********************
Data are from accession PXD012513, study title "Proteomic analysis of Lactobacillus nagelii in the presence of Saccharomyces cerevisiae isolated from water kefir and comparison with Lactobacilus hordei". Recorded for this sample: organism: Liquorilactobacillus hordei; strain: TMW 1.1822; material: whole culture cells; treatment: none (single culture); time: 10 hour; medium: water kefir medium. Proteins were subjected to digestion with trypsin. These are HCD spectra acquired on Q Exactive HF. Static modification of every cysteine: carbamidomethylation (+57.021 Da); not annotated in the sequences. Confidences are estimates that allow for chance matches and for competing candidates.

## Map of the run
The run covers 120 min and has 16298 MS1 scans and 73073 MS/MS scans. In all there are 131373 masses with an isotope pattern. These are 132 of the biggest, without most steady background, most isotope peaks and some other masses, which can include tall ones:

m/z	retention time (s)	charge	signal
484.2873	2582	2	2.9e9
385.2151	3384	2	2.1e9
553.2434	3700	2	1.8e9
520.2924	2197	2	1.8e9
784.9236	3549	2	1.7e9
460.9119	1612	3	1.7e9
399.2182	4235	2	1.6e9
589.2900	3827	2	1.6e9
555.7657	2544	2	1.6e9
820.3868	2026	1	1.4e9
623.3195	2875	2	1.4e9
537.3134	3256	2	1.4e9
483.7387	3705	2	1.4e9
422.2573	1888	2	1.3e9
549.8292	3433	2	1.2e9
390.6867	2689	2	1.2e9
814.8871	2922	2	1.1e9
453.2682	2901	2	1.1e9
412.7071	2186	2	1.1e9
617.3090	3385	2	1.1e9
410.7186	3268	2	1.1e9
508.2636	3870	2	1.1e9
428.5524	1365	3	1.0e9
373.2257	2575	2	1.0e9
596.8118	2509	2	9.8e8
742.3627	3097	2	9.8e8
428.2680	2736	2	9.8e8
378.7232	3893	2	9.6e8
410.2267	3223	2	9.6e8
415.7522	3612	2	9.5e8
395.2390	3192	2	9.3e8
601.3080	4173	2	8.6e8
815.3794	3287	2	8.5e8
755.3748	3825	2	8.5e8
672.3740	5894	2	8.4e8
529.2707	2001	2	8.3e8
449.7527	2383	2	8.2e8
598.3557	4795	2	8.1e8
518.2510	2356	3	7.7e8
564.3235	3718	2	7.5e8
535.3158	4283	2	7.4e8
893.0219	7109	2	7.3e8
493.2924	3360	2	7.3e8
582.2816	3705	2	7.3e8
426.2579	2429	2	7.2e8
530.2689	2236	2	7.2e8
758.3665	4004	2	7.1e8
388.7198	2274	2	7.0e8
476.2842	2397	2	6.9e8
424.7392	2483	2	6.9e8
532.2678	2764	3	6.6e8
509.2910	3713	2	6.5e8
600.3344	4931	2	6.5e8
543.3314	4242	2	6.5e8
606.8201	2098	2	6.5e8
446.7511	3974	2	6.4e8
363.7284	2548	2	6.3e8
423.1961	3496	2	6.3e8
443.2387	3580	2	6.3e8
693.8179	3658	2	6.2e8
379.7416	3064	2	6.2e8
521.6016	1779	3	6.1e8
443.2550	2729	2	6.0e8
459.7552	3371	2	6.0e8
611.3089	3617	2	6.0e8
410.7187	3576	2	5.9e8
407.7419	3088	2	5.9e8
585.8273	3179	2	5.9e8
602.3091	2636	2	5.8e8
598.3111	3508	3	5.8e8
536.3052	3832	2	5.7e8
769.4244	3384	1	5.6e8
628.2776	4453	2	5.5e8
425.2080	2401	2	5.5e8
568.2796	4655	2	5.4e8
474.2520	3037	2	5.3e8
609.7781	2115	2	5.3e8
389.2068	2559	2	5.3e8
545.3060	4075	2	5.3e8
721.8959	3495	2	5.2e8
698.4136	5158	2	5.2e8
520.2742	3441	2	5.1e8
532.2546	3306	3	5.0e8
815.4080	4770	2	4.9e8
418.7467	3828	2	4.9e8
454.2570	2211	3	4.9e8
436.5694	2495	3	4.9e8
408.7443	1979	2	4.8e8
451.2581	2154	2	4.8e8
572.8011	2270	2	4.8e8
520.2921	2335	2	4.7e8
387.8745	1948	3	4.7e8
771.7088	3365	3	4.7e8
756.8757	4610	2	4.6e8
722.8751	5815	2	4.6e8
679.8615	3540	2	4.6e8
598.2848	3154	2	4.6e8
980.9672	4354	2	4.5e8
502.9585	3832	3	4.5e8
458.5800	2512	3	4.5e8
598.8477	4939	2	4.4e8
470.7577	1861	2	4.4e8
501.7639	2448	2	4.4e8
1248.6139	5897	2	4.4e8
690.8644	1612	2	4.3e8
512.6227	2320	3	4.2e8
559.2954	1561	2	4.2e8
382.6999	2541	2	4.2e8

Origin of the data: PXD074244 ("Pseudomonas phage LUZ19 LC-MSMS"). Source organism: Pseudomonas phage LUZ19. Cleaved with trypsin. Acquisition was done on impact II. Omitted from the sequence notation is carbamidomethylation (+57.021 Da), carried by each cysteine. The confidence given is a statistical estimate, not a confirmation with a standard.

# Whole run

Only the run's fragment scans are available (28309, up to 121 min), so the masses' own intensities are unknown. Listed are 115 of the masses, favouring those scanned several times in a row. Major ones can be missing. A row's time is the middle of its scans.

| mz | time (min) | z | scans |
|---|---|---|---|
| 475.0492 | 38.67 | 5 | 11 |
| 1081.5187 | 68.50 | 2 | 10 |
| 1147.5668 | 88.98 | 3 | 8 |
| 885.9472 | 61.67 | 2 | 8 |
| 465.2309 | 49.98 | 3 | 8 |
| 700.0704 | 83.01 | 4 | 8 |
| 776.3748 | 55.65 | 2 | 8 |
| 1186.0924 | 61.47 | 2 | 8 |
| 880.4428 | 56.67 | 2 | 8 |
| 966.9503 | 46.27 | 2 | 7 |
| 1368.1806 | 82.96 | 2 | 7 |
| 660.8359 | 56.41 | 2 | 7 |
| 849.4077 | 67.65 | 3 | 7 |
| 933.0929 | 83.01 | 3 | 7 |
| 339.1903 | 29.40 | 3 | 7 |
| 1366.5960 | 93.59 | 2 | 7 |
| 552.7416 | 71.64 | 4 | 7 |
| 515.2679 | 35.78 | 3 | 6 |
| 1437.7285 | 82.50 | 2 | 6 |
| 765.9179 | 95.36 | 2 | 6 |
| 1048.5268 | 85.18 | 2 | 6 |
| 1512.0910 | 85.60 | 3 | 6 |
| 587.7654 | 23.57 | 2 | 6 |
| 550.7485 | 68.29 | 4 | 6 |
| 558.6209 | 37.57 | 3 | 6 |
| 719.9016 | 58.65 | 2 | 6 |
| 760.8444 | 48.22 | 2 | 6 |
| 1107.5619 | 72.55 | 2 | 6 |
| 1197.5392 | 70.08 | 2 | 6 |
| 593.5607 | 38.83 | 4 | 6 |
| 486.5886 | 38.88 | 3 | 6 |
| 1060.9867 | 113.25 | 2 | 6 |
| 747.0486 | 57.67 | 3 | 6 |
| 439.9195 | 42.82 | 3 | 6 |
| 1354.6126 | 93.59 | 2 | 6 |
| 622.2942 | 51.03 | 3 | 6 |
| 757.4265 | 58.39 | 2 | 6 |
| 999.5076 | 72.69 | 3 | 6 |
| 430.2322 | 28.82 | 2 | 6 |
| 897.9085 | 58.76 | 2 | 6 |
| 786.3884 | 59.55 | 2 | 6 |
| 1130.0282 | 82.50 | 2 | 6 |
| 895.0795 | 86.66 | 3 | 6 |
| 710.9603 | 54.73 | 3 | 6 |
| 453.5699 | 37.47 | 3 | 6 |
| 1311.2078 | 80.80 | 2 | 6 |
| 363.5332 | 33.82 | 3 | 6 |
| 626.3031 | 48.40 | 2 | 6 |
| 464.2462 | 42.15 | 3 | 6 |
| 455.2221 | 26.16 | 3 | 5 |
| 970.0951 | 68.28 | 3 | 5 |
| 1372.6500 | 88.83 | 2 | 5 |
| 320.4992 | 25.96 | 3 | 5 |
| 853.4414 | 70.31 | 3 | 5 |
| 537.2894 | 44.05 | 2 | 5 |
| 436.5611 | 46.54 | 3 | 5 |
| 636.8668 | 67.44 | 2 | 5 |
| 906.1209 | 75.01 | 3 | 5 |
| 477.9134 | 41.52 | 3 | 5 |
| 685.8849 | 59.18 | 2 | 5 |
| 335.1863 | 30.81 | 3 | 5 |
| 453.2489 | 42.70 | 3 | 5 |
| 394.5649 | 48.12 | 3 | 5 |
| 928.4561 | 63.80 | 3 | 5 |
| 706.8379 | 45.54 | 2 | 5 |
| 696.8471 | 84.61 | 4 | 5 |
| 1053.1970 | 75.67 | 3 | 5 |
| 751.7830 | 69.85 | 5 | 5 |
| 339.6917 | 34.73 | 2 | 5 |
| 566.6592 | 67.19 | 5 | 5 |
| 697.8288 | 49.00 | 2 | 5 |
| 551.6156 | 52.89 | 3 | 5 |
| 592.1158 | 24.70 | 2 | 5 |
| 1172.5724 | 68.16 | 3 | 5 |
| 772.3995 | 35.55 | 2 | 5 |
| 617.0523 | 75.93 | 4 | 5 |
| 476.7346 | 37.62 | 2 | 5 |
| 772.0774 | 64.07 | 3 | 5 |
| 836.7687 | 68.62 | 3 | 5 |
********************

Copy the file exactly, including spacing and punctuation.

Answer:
Data are from accession PXD012513, study title "Proteomic analysis of Lactobacillus nagelii in the presence of Saccharomyces cerevisiae isolated from water kefir and comparison with Lactobacilus hordei". Recorded for this sample: organism: Liquorilactobacillus hordei; strain: TMW 1.1822; material: whole culture cells; treatment: none (single culture); time: 10 hour; medium: water kefir medium. Proteins were subjected to digestion with trypsin. These are HCD spectra acquired on Q Exactive HF. Static modification of every cysteine: carbamidomethylation (+57.021 Da); not annotated in the sequences. Confidences are estimates that allow for chance matches and for competing candidates.

## Map of the run
The run covers 120 min and has 16298 MS1 scans and 73073 MS/MS scans. In all there are 131373 masses with an isotope pattern. These are 132 of the biggest, without most steady background, most isotope peaks and some other masses, which can include tall ones:

m/z	retention time (s)	charge	signal
484.2873	2582	2	2.9e9
385.2151	3384	2	2.1e9
553.2434	3700	2	1.8e9
520.2924	2197	2	1.8e9
784.9236	3549	2	1.7e9
460.9119	1612	3	1.7e9
399.2182	4235	2	1.6e9
589.2900	3827	2	1.6e9
555.7657	2544	2	1.6e9
820.3868	2026	1	1.4e9
623.3195	2875	2	1.4e9
537.3134	3256	2	1.4e9
483.7387	3705	2	1.4e9
422.2573	1888	2	1.3e9
549.8292	3433	2	1.2e9
390.6867	2689	2	1.2e9
814.8871	2922	2	1.1e9
453.2682	2901	2	1.1e9
412.7071	2186	2	1.1e9
617.3090	3385	2	1.1e9
410.7186	3268	2	1.1e9
508.2636	3870	2	1.1e9
428.5524	1365	3	1.0e9
373.2257	2575	2	1.0e9
596.8118	2509	2	9.8e8
742.3627	3097	2	9.8e8
428.2680	2736	2	9.8e8
378.7232	3893	2	9.6e8
410.2267	3223	2	9.6e8
415.7522	3612	2	9.5e8
395.2390	3192	2	9.3e8
601.3080	4173	2	8.6e8
815.3794	3287	2	8.5e8
755.3748	3825	2	8.5e8
672.3740	5894	2	8.4e8
529.2707	2001	2	8.3e8
449.7527	2383	2	8.2e8
598.3557	4795	2	8.1e8
518.2510	2356	3	7.7e8
564.3235	3718	2	7.5e8
535.3158	4283	2	7.4e8
893.0219	7109	2	7.3e8
493.2924	3360	2	7.3e8
582.2816	3705	2	7.3e8
426.2579	2429	2	7.2e8
530.2689	2236	2	7.2e8
758.3665	4004	2	7.1e8
388.7198	2274	2	7.0e8
476.2842	2397	2	6.9e8
424.7392	2483	2	6.9e8
532.2678	2764	3	6.6e8
509.2910	3713	2	6.5e8
600.3344	4931	2	6.5e8
543.3314	4242	2	6.5e8
606.8201	2098	2	6.5e8
446.7511	3974	2	6.4e8
363.7284	2548	2	6.3e8
423.1961	3496	2	6.3e8
443.2387	3580	2	6.3e8
693.8179	3658	2	6.2e8
379.7416	3064	2	6.2e8
521.6016	1779	3	6.1e8
443.2550	2729	2	6.0e8
459.7552	3371	2	6.0e8
611.3089	3617	2	6.0e8
410.7187	3576	2	5.9e8
407.7419	3088	2	5.9e8
585.8273	3179	2	5.9e8
602.3091	2636	2	5.8e8
598.3111	3508	3	5.8e8
536.3052	3832	2	5.7e8
769.4244	3384	1	5.6e8
628.2776	4453	2	5.5e8
425.2080	2401	2	5.5e8
568.2796	4655	2	5.4e8
474.2520	3037	2	5.3e8
609.7781	2115	2	5.3e8
389.2068	2559	2	5.3e8
545.3060	4075	2	5.3e8
721.8959	3495	2	5.2e8
698.4136	5158	2	5.2e8
520.2742	3441	2	5.1e8
532.2546	3306	3	5.0e8
815.4080	4770	2	4.9e8
418.7467	3828	2	4.9e8
454.2570	2211	3	4.9e8
436.5694	2495	3	4.9e8
408.7443	1979	2	4.8e8
451.2581	2154	2	4.8e8
572.8011	2270	2	4.8e8
520.2921	2335	2	4.7e8
387.8745	1948	3	4.7e8
771.7088	3365	3	4.7e8
756.8757	4610	2	4.6e8
722.8751	5815	2	4.6e8
679.8615	3540	2	4.6e8
598.2848	3154	2	4.6e8
980.9672	4354	2	4.5e8
502.9585	3832	3	4.5e8
458.5800	2512	3	4.5e8
598.8477	4939	2	4.4e8
470.7577	1861	2	4.4e8
501.7639	2448	2	4.4e8
1248.6139	5897	2	4.4e8
690.8644	1612	2	4.3e8
512.6227	2320	3	4.2e8
559.2954	1561	2	4.2e8
382.6999	2541	2	4.2e8

Origin of the data: PXD074244 ("Pseudomonas phage LUZ19 LC-MSMS"). Source organism: Pseudomonas phage LUZ19. Cleaved with trypsin. Acquisition was done on impact II. Omitted from the sequence notation is carbamidomethylation (+57.021 Da), carried by each cysteine. The confidence given is a statistical estimate, not a confirmation with a standard.

# Whole run

Only the run's fragment scans are available (28309, up to 121 min), so the masses' own intensities are unknown. Listed are 115 of the masses, favouring those scanned several times in a row. Major ones can be missing. A row's time is the middle of its scans.

| mz | time (min) | z | scans |
|---|---|---|---|
| 475.0492 | 38.67 | 5 | 11 |
| 1081.5187 | 68.50 | 2 | 10 |
| 1147.5668 | 88.98 | 3 | 8 |
| 885.9472 | 61.67 | 2 | 8 |
| 465.2309 | 49.98 | 3 | 8 |
| 700.0704 | 83.01 | 4 | 8 |
| 776.3748 | 55.65 | 2 | 8 |
| 1186.0924 | 61.47 | 2 | 8 |
| 880.4428 | 56.67 | 2 | 8 |
| 966.9503 | 46.27 | 2 | 7 |
| 1368.1806 | 82.96 | 2 | 7 |
| 660.8359 | 56.41 | 2 | 7 |
| 849.4077 | 67.65 | 3 | 7 |
| 933.0929 | 83.01 | 3 | 7 |
| 339.1903 | 29.40 | 3 | 7 |
| 1366.5960 | 93.59 | 2 | 7 |
| 552.7416 | 71.64 | 4 | 7 |
| 515.2679 | 35.78 | 3 | 6 |
| 1437.7285 | 82.50 | 2 | 6 |
| 765.9179 | 95.36 | 2 | 6 |
| 1048.5268 | 85.18 | 2 | 6 |
| 1512.0910 | 85.60 | 3 | 6 |
| 587.7654 | 23.57 | 2 | 6 |
| 550.7485 | 68.29 | 4 | 6 |
| 558.6209 | 37.57 | 3 | 6 |
| 719.9016 | 58.65 | 2 | 6 |
| 760.8444 | 48.22 | 2 | 6 |
| 1107.5619 | 72.55 | 2 | 6 |
| 1197.5392 | 70.08 | 2 | 6 |
| 593.5607 | 38.83 | 4 | 6 |
| 486.5886 | 38.88 | 3 | 6 |
| 1060.9867 | 113.25 | 2 | 6 |
| 747.0486 | 57.67 | 3 | 6 |
| 439.9195 | 42.82 | 3 | 6 |
| 1354.6126 | 93.59 | 2 | 6 |
| 622.2942 | 51.03 | 3 | 6 |
| 757.4265 | 58.39 | 2 | 6 |
| 999.5076 | 72.69 | 3 | 6 |
| 430.2322 | 28.82 | 2 | 6 |
| 897.9085 | 58.76 | 2 | 6 |
| 786.3884 | 59.55 | 2 | 6 |
| 1130.0282 | 82.50 | 2 | 6 |
| 895.0795 | 86.66 | 3 | 6 |
| 710.9603 | 54.73 | 3 | 6 |
| 453.5699 | 37.47 | 3 | 6 |
| 1311.2078 | 80.80 | 2 | 6 |
| 363.5332 | 33.82 | 3 | 6 |
| 626.3031 | 48.40 | 2 | 6 |
| 464.2462 | 42.15 | 3 | 6 |
| 455.2221 | 26.16 | 3 | 5 |
| 970.0951 | 68.28 | 3 | 5 |
| 1372.6500 | 88.83 | 2 | 5 |
| 320.4992 | 25.96 | 3 | 5 |
| 853.4414 | 70.31 | 3 | 5 |
| 537.2894 | 44.05 | 2 | 5 |
| 436.5611 | 46.54 | 3 | 5 |
| 636.8668 | 67.44 | 2 | 5 |
| 906.1209 | 75.01 | 3 | 5 |
| 477.9134 | 41.52 | 3 | 5 |
| 685.8849 | 59.18 | 2 | 5 |
| 335.1863 | 30.81 | 3 | 5 |
| 453.2489 | 42.70 | 3 | 5 |
| 394.5649 | 48.12 | 3 | 5 |
| 928.4561 | 63.80 | 3 | 5 |
| 706.8379 | 45.54 | 2 | 5 |
| 696.8471 | 84.61 | 4 | 5 |
| 1053.1970 | 75.67 | 3 | 5 |
| 751.7830 | 69.85 | 5 | 5 |
| 339.6917 | 34.73 | 2 | 5 |
| 566.6592 | 67.19 | 5 | 5 |
| 697.8288 | 49.00 | 2 | 5 |
| 551.6156 | 52.89 | 3 | 5 |
| 592.1158 | 24.70 | 2 | 5 |
| 1172.5724 | 68.16 | 3 | 5 |
| 772.3995 | 35.55 | 2 | 5 |
| 617.0523 | 75.93 | 4 | 5 |
| 476.7346 | 37.62 | 2 | 5 |
| 772.0774 | 64.07 | 3 | 5 |
| 836.7687 | 68.62 | 3 | 5 |